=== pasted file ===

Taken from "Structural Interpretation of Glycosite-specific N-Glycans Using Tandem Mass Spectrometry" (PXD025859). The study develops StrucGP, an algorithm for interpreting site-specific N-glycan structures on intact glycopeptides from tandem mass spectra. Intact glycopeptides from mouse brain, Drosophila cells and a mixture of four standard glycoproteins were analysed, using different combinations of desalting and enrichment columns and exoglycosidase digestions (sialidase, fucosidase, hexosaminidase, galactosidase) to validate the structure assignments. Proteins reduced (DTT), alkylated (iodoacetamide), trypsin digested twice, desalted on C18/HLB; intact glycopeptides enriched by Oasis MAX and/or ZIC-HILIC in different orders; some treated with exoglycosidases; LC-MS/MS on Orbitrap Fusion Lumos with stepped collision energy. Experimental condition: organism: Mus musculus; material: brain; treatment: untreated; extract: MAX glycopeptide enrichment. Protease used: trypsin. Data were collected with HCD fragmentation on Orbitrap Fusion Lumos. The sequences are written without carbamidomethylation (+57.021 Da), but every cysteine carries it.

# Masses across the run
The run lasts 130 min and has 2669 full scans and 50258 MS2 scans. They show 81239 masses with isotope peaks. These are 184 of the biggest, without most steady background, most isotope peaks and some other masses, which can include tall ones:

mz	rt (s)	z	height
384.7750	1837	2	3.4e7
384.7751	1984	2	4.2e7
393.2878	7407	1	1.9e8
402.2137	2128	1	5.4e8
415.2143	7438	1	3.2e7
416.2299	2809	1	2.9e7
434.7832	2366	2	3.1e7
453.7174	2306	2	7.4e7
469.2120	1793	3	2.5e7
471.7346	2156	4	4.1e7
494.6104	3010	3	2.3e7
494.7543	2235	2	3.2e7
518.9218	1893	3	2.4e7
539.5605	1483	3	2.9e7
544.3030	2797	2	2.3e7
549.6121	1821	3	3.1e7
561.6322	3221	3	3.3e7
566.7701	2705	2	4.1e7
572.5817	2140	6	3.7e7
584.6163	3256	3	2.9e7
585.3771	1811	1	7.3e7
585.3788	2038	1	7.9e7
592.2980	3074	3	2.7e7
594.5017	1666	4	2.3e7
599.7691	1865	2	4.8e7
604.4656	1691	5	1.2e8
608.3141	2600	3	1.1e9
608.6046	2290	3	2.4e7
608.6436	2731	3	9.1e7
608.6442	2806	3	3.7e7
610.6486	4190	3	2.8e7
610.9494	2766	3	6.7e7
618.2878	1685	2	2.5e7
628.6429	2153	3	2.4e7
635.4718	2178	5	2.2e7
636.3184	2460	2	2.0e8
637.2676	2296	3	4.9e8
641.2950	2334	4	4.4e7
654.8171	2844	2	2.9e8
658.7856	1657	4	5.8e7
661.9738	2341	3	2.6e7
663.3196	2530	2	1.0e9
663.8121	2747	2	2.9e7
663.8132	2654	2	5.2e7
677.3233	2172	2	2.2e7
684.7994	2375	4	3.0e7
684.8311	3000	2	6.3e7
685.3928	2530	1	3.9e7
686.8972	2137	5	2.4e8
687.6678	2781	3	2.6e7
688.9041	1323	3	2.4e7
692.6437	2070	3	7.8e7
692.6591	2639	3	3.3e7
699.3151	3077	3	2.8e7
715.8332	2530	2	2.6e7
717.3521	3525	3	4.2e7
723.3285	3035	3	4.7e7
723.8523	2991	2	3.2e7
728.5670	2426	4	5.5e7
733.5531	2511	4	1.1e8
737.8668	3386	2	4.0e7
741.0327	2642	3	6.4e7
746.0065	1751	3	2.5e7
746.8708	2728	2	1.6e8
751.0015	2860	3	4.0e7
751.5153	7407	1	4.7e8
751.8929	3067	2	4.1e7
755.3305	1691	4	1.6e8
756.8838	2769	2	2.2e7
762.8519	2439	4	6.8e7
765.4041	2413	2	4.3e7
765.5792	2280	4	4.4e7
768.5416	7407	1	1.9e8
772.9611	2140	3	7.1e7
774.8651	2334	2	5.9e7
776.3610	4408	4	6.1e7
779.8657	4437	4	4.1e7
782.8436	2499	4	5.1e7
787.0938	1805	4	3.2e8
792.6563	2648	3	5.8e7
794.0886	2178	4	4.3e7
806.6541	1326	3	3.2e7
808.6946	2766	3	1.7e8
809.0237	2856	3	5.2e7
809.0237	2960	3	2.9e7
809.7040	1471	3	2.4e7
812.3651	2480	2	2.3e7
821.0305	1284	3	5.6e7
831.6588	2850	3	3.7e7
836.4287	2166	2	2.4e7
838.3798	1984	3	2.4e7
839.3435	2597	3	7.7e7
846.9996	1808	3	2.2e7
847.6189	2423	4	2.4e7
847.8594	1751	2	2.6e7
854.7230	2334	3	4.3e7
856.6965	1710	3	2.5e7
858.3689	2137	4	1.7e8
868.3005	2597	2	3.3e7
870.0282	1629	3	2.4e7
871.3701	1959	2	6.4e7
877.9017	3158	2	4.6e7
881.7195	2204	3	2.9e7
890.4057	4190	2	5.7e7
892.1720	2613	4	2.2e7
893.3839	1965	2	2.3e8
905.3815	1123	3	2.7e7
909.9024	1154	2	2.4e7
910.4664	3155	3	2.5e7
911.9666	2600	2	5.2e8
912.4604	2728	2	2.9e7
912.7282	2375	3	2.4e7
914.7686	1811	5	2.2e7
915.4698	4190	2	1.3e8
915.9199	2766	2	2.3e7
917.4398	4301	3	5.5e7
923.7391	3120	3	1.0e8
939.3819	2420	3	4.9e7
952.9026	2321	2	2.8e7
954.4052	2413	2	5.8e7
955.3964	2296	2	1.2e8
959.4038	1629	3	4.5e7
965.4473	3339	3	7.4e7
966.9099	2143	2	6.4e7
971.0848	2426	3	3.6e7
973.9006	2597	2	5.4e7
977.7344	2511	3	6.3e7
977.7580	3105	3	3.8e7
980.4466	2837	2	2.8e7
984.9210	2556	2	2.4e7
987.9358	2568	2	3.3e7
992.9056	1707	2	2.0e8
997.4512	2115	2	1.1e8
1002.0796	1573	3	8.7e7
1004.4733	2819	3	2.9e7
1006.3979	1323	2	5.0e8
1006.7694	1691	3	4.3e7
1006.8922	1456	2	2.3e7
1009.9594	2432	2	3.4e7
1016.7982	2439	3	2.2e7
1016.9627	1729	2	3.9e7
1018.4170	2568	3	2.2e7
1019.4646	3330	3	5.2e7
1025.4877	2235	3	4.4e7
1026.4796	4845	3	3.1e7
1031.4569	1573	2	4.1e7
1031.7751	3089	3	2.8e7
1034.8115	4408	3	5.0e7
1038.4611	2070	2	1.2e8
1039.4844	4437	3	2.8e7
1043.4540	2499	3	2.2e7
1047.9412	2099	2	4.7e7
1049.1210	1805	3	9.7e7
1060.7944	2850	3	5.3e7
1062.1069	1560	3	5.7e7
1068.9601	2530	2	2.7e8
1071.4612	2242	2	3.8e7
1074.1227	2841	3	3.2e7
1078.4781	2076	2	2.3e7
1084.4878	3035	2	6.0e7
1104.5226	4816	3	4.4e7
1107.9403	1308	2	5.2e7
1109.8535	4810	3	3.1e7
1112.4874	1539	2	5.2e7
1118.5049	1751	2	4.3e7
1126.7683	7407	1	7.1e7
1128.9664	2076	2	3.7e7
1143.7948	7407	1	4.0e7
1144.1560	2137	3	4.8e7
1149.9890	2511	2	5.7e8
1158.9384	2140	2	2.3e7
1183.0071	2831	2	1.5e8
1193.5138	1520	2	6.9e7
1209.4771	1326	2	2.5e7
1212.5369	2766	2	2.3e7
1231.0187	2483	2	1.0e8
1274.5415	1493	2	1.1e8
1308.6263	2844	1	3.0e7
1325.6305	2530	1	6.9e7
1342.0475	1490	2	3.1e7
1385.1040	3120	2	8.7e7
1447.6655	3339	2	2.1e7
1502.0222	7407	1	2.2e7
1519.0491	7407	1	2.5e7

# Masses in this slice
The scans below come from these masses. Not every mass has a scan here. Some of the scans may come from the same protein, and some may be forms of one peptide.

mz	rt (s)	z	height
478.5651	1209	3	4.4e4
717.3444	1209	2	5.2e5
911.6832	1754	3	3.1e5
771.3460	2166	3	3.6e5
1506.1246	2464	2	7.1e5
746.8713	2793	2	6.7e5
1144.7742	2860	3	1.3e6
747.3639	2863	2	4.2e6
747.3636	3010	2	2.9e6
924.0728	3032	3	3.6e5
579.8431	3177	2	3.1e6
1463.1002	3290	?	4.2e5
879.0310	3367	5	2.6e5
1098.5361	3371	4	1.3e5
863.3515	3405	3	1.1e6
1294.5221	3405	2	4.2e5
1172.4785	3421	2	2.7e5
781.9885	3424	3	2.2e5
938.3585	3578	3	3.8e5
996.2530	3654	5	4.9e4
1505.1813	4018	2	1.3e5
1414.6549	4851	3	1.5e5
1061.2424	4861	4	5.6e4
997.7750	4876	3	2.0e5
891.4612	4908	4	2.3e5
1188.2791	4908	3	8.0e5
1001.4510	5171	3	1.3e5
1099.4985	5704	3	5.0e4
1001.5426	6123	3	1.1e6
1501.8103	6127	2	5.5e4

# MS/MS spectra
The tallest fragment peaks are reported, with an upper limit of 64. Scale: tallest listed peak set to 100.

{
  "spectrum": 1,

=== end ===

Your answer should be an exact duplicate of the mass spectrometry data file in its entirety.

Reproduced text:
Taken from "Structural Interpretation of Glycosite-specific N-Glycans Using Tandem Mass Spectrometry" (PXD025859). The study develops StrucGP, an algorithm for interpreting site-specific N-glycan structures on intact glycopeptides from tandem mass spectra. Intact glycopeptides from mouse brain, Drosophila cells and a mixture of four standard glycoproteins were analysed, using different combinations of desalting and enrichment columns and exoglycosidase digestions (sialidase, fucosidase, hexosaminidase, galactosidase) to validate the structure assignments. Proteins reduced (DTT), alkylated (iodoacetamide), trypsin digested twice, desalted on C18/HLB; intact glycopeptides enriched by Oasis MAX and/or ZIC-HILIC in different orders; some treated with exoglycosidases; LC-MS/MS on Orbitrap Fusion Lumos with stepped collision energy. Experimental condition: organism: Mus musculus; material: brain; treatment: untreated; extract: MAX glycopeptide enrichment. Protease used: trypsin. Data were collected with HCD fragmentation on Orbitrap Fusion Lumos. The sequences are written without carbamidomethylation (+57.021 Da), but every cysteine carries it.

# Masses across the run
The run lasts 130 min and has 2669 full scans and 50258 MS2 scans. They show 81239 masses with isotope peaks. These are 184 of the biggest, without most steady background, most isotope peaks and some other masses, which can include tall ones:

mz	rt (s)	z	height
384.7750	1837	2	3.4e7
384.7751	1984	2	4.2e7
393.2878	7407	1	1.9e8
402.2137	2128	1	5.4e8
415.2143	7438	1	3.2e7
416.2299	2809	1	2.9e7
434.7832	2366	2	3.1e7
453.7174	2306	2	7.4e7
469.2120	1793	3	2.5e7
471.7346	2156	4	4.1e7
494.6104	3010	3	2.3e7
494.7543	2235	2	3.2e7
518.9218	1893	3	2.4e7
539.5605	1483	3	2.9e7
544.3030	2797	2	2.3e7
549.6121	1821	3	3.1e7
561.6322	3221	3	3.3e7
566.7701	2705	2	4.1e7
572.5817	2140	6	3.7e7
584.6163	3256	3	2.9e7
585.3771	1811	1	7.3e7
585.3788	2038	1	7.9e7
592.2980	3074	3	2.7e7
594.5017	1666	4	2.3e7
599.7691	1865	2	4.8e7
604.4656	1691	5	1.2e8
608.3141	2600	3	1.1e9
608.6046	2290	3	2.4e7
608.6436	2731	3	9.1e7
608.6442	2806	3	3.7e7
610.6486	4190	3	2.8e7
610.9494	2766	3	6.7e7
618.2878	1685	2	2.5e7
628.6429	2153	3	2.4e7
635.4718	2178	5	2.2e7
636.3184	2460	2	2.0e8
637.2676	2296	3	4.9e8
641.2950	2334	4	4.4e7
654.8171	2844	2	2.9e8
658.7856	1657	4	5.8e7
661.9738	2341	3	2.6e7
663.3196	2530	2	1.0e9
663.8121	2747	2	2.9e7
663.8132	2654	2	5.2e7
677.3233	2172	2	2.2e7
684.7994	2375	4	3.0e7
684.8311	3000	2	6.3e7
685.3928	2530	1	3.9e7
686.8972	2137	5	2.4e8
687.6678	2781	3	2.6e7
688.9041	1323	3	2.4e7
692.6437	2070	3	7.8e7
692.6591	2639	3	3.3e7
699.3151	3077	3	2.8e7
715.8332	2530	2	2.6e7
717.3521	3525	3	4.2e7
723.3285	3035	3	4.7e7
723.8523	2991	2	3.2e7
728.5670	2426	4	5.5e7
733.5531	2511	4	1.1e8
737.8668	3386	2	4.0e7
741.0327	2642	3	6.4e7
746.0065	1751	3	2.5e7
746.8708	2728	2	1.6e8
751.0015	2860	3	4.0e7
751.5153	7407	1	4.7e8
751.8929	3067	2	4.1e7
755.3305	1691	4	1.6e8
756.8838	2769	2	2.2e7
762.8519	2439	4	6.8e7
765.4041	2413	2	4.3e7
765.5792	2280	4	4.4e7
768.5416	7407	1	1.9e8
772.9611	2140	3	7.1e7
774.8651	2334	2	5.9e7
776.3610	4408	4	6.1e7
779.8657	4437	4	4.1e7
782.8436	2499	4	5.1e7
787.0938	1805	4	3.2e8
792.6563	2648	3	5.8e7
794.0886	2178	4	4.3e7
806.6541	1326	3	3.2e7
808.6946	2766	3	1.7e8
809.0237	2856	3	5.2e7
809.0237	2960	3	2.9e7
809.7040	1471	3	2.4e7
812.3651	2480	2	2.3e7
821.0305	1284	3	5.6e7
831.6588	2850	3	3.7e7
836.4287	2166	2	2.4e7
838.3798	1984	3	2.4e7
839.3435	2597	3	7.7e7
846.9996	1808	3	2.2e7
847.6189	2423	4	2.4e7
847.8594	1751	2	2.6e7
854.7230	2334	3	4.3e7
856.6965	1710	3	2.5e7
858.3689	2137	4	1.7e8
868.3005	2597	2	3.3e7
870.0282	1629	3	2.4e7
871.3701	1959	2	6.4e7
877.9017	3158	2	4.6e7
881.7195	2204	3	2.9e7
890.4057	4190	2	5.7e7
892.1720	2613	4	2.2e7
893.3839	1965	2	2.3e8
905.3815	1123	3	2.7e7
909.9024	1154	2	2.4e7
910.4664	3155	3	2.5e7
911.9666	2600	2	5.2e8
912.4604	2728	2	2.9e7
912.7282	2375	3	2.4e7
914.7686	1811	5	2.2e7
915.4698	4190	2	1.3e8
915.9199	2766	2	2.3e7
917.4398	4301	3	5.5e7
923.7391	3120	3	1.0e8
939.3819	2420	3	4.9e7
952.9026	2321	2	2.8e7
954.4052	2413	2	5.8e7
955.3964	2296	2	1.2e8
959.4038	1629	3	4.5e7
965.4473	3339	3	7.4e7
966.9099	2143	2	6.4e7
971.0848	2426	3	3.6e7
973.9006	2597	2	5.4e7
977.7344	2511	3	6.3e7
977.7580	3105	3	3.8e7
980.4466	2837	2	2.8e7
984.9210	2556	2	2.4e7
987.9358	2568	2	3.3e7
992.9056	1707	2	2.0e8
997.4512	2115	2	1.1e8
1002.0796	1573	3	8.7e7
1004.4733	2819	3	2.9e7
1006.3979	1323	2	5.0e8
1006.7694	1691	3	4.3e7
1006.8922	1456	2	2.3e7
1009.9594	2432	2	3.4e7
1016.7982	2439	3	2.2e7
1016.9627	1729	2	3.9e7
1018.4170	2568	3	2.2e7
1019.4646	3330	3	5.2e7
1025.4877	2235	3	4.4e7
1026.4796	4845	3	3.1e7
1031.4569	1573	2	4.1e7
1031.7751	3089	3	2.8e7
1034.8115	4408	3	5.0e7
1038.4611	2070	2	1.2e8
1039.4844	4437	3	2.8e7
1043.4540	2499	3	2.2e7
1047.9412	2099	2	4.7e7
1049.1210	1805	3	9.7e7
1060.7944	2850	3	5.3e7
1062.1069	1560	3	5.7e7
1068.9601	2530	2	2.7e8
1071.4612	2242	2	3.8e7
1074.1227	2841	3	3.2e7
1078.4781	2076	2	2.3e7
1084.4878	3035	2	6.0e7
1104.5226	4816	3	4.4e7
1107.9403	1308	2	5.2e7
1109.8535	4810	3	3.1e7
1112.4874	1539	2	5.2e7
1118.5049	1751	2	4.3e7
1126.7683	7407	1	7.1e7
1128.9664	2076	2	3.7e7
1143.7948	7407	1	4.0e7
1144.1560	2137	3	4.8e7
1149.9890	2511	2	5.7e8
1158.9384	2140	2	2.3e7
1183.0071	2831	2	1.5e8
1193.5138	1520	2	6.9e7
1209.4771	1326	2	2.5e7
1212.5369	2766	2	2.3e7
1231.0187	2483	2	1.0e8
1274.5415	1493	2	1.1e8
1308.6263	2844	1	3.0e7
1325.6305	2530	1	6.9e7
1342.0475	1490	2	3.1e7
1385.1040	3120	2	8.7e7
1447.6655	3339	2	2.1e7
1502.0222	7407	1	2.2e7
1519.0491	7407	1	2.5e7

# Masses in this slice
The scans below come from these masses. Not every mass has a scan here. Some of the scans may come from the same protein, and some may be forms of one peptide.

mz	rt (s)	z	height
478.5651	1209	3	4.4e4
717.3444	1209	2	5.2e5
911.6832	1754	3	3.1e5
771.3460	2166	3	3.6e5
1506.1246	2464	2	7.1e5
746.8713	2793	2	6.7e5
1144.7742	2860	3	1.3e6
747.3639	2863	2	4.2e6
747.3636	3010	2	2.9e6
924.0728	3032	3	3.6e5
579.8431	3177	2	3.1e6
1463.1002	3290	?	4.2e5
879.0310	3367	5	2.6e5
1098.5361	3371	4	1.3e5
863.3515	3405	3	1.1e6
1294.5221	3405	2	4.2e5
1172.4785	3421	2	2.7e5
781.9885	3424	3	2.2e5
938.3585	3578	3	3.8e5
996.2530	3654	5	4.9e4
1505.1813	4018	2	1.3e5
1414.6549	4851	3	1.5e5
1061.2424	4861	4	5.6e4
997.7750	4876	3	2.0e5
891.4612	4908	4	2.3e5
1188.2791	4908	3	8.0e5
1001.4510	5171	3	1.3e5
1099.4985	5704	3	5.0e4
1001.5426	6123	3	1.1e6
1501.8103	6127	2	5.5e4

# MS/MS spectra
The tallest fragment peaks are reported, with an upper limit of 64. Scale: tallest listed peak set to 100.

{
  "spectrum": 1,